The 2003 college football season looked like a walk for Oklahoma. The Sooners were the preseason #1 team and spent the better part of three months looking the part. OU destroyed Texas in the Red River Rivalry by a 65-13 count. Oklahoma faced ranked opponents in Missouri and Oklahoma State and won by a combined 86-22 score. Sooner quarterback Jason White won the Heisman Trophy and they finished the regular season undefeated.
But this was the day when the Big 12 actually did have twelve teams and that meant a conference championship game. And on a December night in Kansas City, the Sooners showed up completely flat and were not only beaten by Kansas State, they were humiliated. OU lost 35-7 and instead of crowning a great national champion, the 2003 season would descend into debate and an unsatisfying ending.
College football’s core problem was not the lack of a playoff, as critics always assume every time there’s a problem, but to flawed methodology in selecting the top two teams. The issues were twofold.
The first was that the national rankings that picked the national championship game opponents were heavily influenced by computer rankings—much more so than would be the case in future years. The second problem is one that persists today and causes needless controversy—there is no rule simply saying that a team must win a conference championship before they are eligible to play for a national title.
Oklahoma’s lead in the computers was so large that the Kansas State loss didn’t matter. OU was not only in the top two, they were still #1. It assured them a berth in the Sugar Bowl game that would decide the national title.
USC and LSU were the one-loss teams that closed the regular season on a strong run. The Trojans, coached by Pete Carroll, were the #1 team in the AP poll and their only loss had come at triple overtime at Cal, a team then quarterbacked by Aaron Rodgers. LSU was coached by Nick Saban and had lost only to Florida and was coming off a big 34-13 win over defending SEC champ Georgia in their own conference championship game.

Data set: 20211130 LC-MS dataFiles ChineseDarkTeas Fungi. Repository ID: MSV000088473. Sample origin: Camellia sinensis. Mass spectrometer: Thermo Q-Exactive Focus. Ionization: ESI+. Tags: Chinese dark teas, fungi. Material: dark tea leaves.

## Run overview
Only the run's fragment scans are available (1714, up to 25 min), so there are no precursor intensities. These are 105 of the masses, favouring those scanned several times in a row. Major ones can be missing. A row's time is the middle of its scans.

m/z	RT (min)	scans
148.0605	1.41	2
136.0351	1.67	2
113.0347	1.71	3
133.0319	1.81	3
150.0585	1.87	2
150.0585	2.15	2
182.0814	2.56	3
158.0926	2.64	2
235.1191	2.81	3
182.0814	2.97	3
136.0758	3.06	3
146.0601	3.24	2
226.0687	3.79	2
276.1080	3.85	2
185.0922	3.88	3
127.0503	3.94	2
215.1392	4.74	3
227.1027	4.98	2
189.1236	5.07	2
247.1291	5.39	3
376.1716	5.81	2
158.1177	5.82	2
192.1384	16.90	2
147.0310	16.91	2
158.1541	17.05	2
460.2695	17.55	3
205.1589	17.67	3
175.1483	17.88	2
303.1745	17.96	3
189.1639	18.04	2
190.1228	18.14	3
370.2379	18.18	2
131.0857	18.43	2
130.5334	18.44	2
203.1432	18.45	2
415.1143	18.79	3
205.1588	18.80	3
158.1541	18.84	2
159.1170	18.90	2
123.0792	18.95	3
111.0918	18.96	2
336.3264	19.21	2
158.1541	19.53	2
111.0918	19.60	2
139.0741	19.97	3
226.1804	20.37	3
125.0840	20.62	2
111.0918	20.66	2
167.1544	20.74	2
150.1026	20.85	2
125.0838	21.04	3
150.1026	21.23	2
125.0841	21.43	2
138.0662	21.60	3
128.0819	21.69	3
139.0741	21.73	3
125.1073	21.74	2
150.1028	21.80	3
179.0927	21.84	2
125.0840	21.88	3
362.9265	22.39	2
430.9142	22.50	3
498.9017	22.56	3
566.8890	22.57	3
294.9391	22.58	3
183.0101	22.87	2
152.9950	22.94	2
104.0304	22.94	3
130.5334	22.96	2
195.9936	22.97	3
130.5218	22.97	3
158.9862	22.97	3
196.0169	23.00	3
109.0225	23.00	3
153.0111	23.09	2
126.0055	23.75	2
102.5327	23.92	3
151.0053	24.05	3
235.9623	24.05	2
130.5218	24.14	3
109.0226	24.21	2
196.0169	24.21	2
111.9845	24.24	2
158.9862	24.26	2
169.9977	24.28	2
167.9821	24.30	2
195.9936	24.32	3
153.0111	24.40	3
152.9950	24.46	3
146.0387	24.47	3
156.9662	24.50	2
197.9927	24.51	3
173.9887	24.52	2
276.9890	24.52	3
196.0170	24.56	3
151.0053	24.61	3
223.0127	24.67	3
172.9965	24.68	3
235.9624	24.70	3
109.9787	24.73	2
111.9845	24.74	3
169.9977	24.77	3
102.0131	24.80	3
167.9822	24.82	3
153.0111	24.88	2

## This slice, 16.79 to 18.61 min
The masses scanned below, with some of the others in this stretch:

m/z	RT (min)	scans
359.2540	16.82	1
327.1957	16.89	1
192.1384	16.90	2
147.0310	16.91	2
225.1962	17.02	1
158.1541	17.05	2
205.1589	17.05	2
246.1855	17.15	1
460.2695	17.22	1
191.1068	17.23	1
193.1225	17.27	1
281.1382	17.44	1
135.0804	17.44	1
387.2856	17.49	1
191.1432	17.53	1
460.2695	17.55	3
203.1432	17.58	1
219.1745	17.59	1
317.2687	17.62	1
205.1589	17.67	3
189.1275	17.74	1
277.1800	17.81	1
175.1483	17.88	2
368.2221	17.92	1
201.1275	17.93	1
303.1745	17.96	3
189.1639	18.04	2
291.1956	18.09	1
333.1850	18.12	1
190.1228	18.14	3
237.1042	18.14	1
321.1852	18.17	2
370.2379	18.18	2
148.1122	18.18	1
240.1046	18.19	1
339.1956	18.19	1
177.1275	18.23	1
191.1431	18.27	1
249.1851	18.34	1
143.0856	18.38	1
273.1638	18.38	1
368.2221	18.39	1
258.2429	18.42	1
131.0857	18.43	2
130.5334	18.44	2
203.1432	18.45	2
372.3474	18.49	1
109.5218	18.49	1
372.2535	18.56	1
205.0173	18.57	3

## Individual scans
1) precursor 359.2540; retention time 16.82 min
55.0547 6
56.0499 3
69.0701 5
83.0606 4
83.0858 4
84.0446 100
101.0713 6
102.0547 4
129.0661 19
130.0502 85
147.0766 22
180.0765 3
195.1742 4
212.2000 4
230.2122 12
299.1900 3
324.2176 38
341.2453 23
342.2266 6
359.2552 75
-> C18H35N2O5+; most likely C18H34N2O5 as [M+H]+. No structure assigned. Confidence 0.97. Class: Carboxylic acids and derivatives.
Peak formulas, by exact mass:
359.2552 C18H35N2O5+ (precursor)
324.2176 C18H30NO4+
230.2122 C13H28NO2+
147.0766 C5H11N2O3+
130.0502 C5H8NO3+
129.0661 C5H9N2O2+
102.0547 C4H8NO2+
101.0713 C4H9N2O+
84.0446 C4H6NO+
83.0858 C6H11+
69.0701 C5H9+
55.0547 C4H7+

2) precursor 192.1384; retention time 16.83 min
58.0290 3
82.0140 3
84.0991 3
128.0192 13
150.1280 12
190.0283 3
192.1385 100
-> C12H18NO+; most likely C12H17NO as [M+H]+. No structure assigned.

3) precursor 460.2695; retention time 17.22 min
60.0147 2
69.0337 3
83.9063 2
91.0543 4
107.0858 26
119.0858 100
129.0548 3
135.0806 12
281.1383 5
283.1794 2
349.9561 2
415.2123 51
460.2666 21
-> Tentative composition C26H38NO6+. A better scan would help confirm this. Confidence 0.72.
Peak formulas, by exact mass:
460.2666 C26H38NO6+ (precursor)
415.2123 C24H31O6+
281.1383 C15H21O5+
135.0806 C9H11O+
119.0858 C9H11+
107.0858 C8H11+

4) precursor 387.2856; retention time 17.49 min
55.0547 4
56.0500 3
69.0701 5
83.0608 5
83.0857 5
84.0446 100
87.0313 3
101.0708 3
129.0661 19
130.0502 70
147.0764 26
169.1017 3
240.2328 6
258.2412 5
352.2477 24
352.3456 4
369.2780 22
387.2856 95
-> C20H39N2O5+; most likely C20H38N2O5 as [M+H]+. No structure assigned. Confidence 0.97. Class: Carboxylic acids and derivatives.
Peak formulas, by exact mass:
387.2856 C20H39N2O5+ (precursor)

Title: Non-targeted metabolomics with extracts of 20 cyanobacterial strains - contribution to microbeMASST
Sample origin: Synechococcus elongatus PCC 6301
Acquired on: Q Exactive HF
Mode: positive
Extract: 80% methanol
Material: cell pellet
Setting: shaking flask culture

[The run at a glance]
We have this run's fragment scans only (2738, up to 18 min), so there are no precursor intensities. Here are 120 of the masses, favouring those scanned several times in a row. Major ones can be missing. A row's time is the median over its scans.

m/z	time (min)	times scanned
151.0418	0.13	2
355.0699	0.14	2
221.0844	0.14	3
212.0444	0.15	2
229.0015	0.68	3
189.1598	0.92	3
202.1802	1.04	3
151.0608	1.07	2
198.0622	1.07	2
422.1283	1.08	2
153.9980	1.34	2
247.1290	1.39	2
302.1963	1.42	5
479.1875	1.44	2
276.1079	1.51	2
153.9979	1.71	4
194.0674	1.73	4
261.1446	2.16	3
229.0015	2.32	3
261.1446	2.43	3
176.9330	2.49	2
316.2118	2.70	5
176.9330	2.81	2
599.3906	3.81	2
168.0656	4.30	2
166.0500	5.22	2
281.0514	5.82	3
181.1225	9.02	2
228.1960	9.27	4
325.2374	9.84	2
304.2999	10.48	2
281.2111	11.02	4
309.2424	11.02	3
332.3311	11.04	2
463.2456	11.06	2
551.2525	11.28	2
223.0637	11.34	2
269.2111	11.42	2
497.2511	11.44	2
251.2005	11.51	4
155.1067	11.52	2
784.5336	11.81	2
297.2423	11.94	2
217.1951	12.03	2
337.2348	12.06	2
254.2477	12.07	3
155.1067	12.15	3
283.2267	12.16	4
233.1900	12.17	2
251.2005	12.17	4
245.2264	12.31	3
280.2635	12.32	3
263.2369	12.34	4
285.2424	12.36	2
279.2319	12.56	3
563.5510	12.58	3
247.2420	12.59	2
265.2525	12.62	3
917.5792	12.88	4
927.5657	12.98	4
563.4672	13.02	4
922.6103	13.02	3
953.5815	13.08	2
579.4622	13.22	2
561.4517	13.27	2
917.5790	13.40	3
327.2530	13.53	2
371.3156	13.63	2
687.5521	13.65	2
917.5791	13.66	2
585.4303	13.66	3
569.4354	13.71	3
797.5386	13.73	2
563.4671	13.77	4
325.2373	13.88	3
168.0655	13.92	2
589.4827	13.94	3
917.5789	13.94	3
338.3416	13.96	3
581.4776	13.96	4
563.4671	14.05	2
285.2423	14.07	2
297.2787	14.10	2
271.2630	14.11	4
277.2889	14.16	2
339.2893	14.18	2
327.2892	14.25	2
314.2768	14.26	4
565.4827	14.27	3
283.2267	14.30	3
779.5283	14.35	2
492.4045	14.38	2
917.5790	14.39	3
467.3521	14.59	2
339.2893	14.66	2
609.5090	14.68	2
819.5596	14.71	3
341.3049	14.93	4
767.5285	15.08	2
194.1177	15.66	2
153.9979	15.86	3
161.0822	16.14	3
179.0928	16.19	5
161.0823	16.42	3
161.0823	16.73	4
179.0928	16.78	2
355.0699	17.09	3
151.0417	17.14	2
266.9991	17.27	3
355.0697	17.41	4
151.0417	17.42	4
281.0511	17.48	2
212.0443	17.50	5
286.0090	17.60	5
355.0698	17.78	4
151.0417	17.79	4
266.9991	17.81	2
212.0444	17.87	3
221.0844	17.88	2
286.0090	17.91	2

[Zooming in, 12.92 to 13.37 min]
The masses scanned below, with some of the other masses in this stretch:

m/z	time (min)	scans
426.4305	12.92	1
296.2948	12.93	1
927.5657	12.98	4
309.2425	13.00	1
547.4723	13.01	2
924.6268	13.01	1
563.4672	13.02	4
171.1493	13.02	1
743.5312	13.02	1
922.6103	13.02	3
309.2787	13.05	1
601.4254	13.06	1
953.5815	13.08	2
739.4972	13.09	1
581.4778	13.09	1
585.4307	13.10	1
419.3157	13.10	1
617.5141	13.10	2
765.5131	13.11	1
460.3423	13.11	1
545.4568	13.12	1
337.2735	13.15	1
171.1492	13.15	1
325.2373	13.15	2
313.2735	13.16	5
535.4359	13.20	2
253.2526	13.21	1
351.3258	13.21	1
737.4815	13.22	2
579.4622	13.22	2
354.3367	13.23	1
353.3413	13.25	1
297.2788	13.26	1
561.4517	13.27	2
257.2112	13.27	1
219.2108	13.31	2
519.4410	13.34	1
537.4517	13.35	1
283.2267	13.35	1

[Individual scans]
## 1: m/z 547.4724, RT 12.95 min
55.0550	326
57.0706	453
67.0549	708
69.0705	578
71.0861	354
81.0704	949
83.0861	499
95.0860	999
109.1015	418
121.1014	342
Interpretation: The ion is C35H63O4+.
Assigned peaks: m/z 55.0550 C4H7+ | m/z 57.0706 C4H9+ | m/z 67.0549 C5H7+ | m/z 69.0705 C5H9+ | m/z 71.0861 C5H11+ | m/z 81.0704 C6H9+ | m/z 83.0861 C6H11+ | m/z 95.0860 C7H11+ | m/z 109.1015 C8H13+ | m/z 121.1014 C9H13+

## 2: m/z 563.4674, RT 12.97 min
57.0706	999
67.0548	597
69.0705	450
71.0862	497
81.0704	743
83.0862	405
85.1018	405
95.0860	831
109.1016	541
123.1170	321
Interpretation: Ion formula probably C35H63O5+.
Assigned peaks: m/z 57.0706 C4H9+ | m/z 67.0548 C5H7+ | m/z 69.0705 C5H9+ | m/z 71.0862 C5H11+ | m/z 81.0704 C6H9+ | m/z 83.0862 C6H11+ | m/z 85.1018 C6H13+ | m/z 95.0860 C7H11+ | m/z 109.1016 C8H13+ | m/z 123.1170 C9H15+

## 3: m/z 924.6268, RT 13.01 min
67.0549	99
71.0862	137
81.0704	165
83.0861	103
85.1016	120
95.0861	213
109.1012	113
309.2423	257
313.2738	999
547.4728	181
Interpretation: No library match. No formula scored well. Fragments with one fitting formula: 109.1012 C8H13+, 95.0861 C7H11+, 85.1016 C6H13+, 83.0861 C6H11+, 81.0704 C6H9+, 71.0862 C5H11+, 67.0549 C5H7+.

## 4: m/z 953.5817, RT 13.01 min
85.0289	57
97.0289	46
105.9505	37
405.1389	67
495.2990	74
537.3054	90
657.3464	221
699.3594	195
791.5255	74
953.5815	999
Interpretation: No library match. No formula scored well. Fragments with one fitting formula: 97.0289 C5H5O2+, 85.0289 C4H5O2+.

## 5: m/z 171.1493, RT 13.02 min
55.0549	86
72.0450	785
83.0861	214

The computers didn’t like USC as much as the voters did, and the Trojans ended up third in the Bowl Championship Series (BCS) rankings that created the championship game.
Predictably, the results satisfied no one. USC rolled Michigan in the Rose Bowl, and the AP, not bound to choose the winner of the designated “championship game”, voted the Trojans national champs. LSU knocked off Oklahoma in a 21-14 yawner in the Sugar Bowl. The Tigers got the official BCS trophy.
Carroll and Saban have been the two coaches whose programs have dominated college football from 2003 to the present day in 2013, including Saban’s dynastic run at Alabama. There were two different Coach of the Year awards to be handed out, ESPN’s Home Depot award and the Bear Bryant Award. Appropriately enough in 2003, Carroll and Saban split honors. Their teams should have been able to play head-to-head for a national title.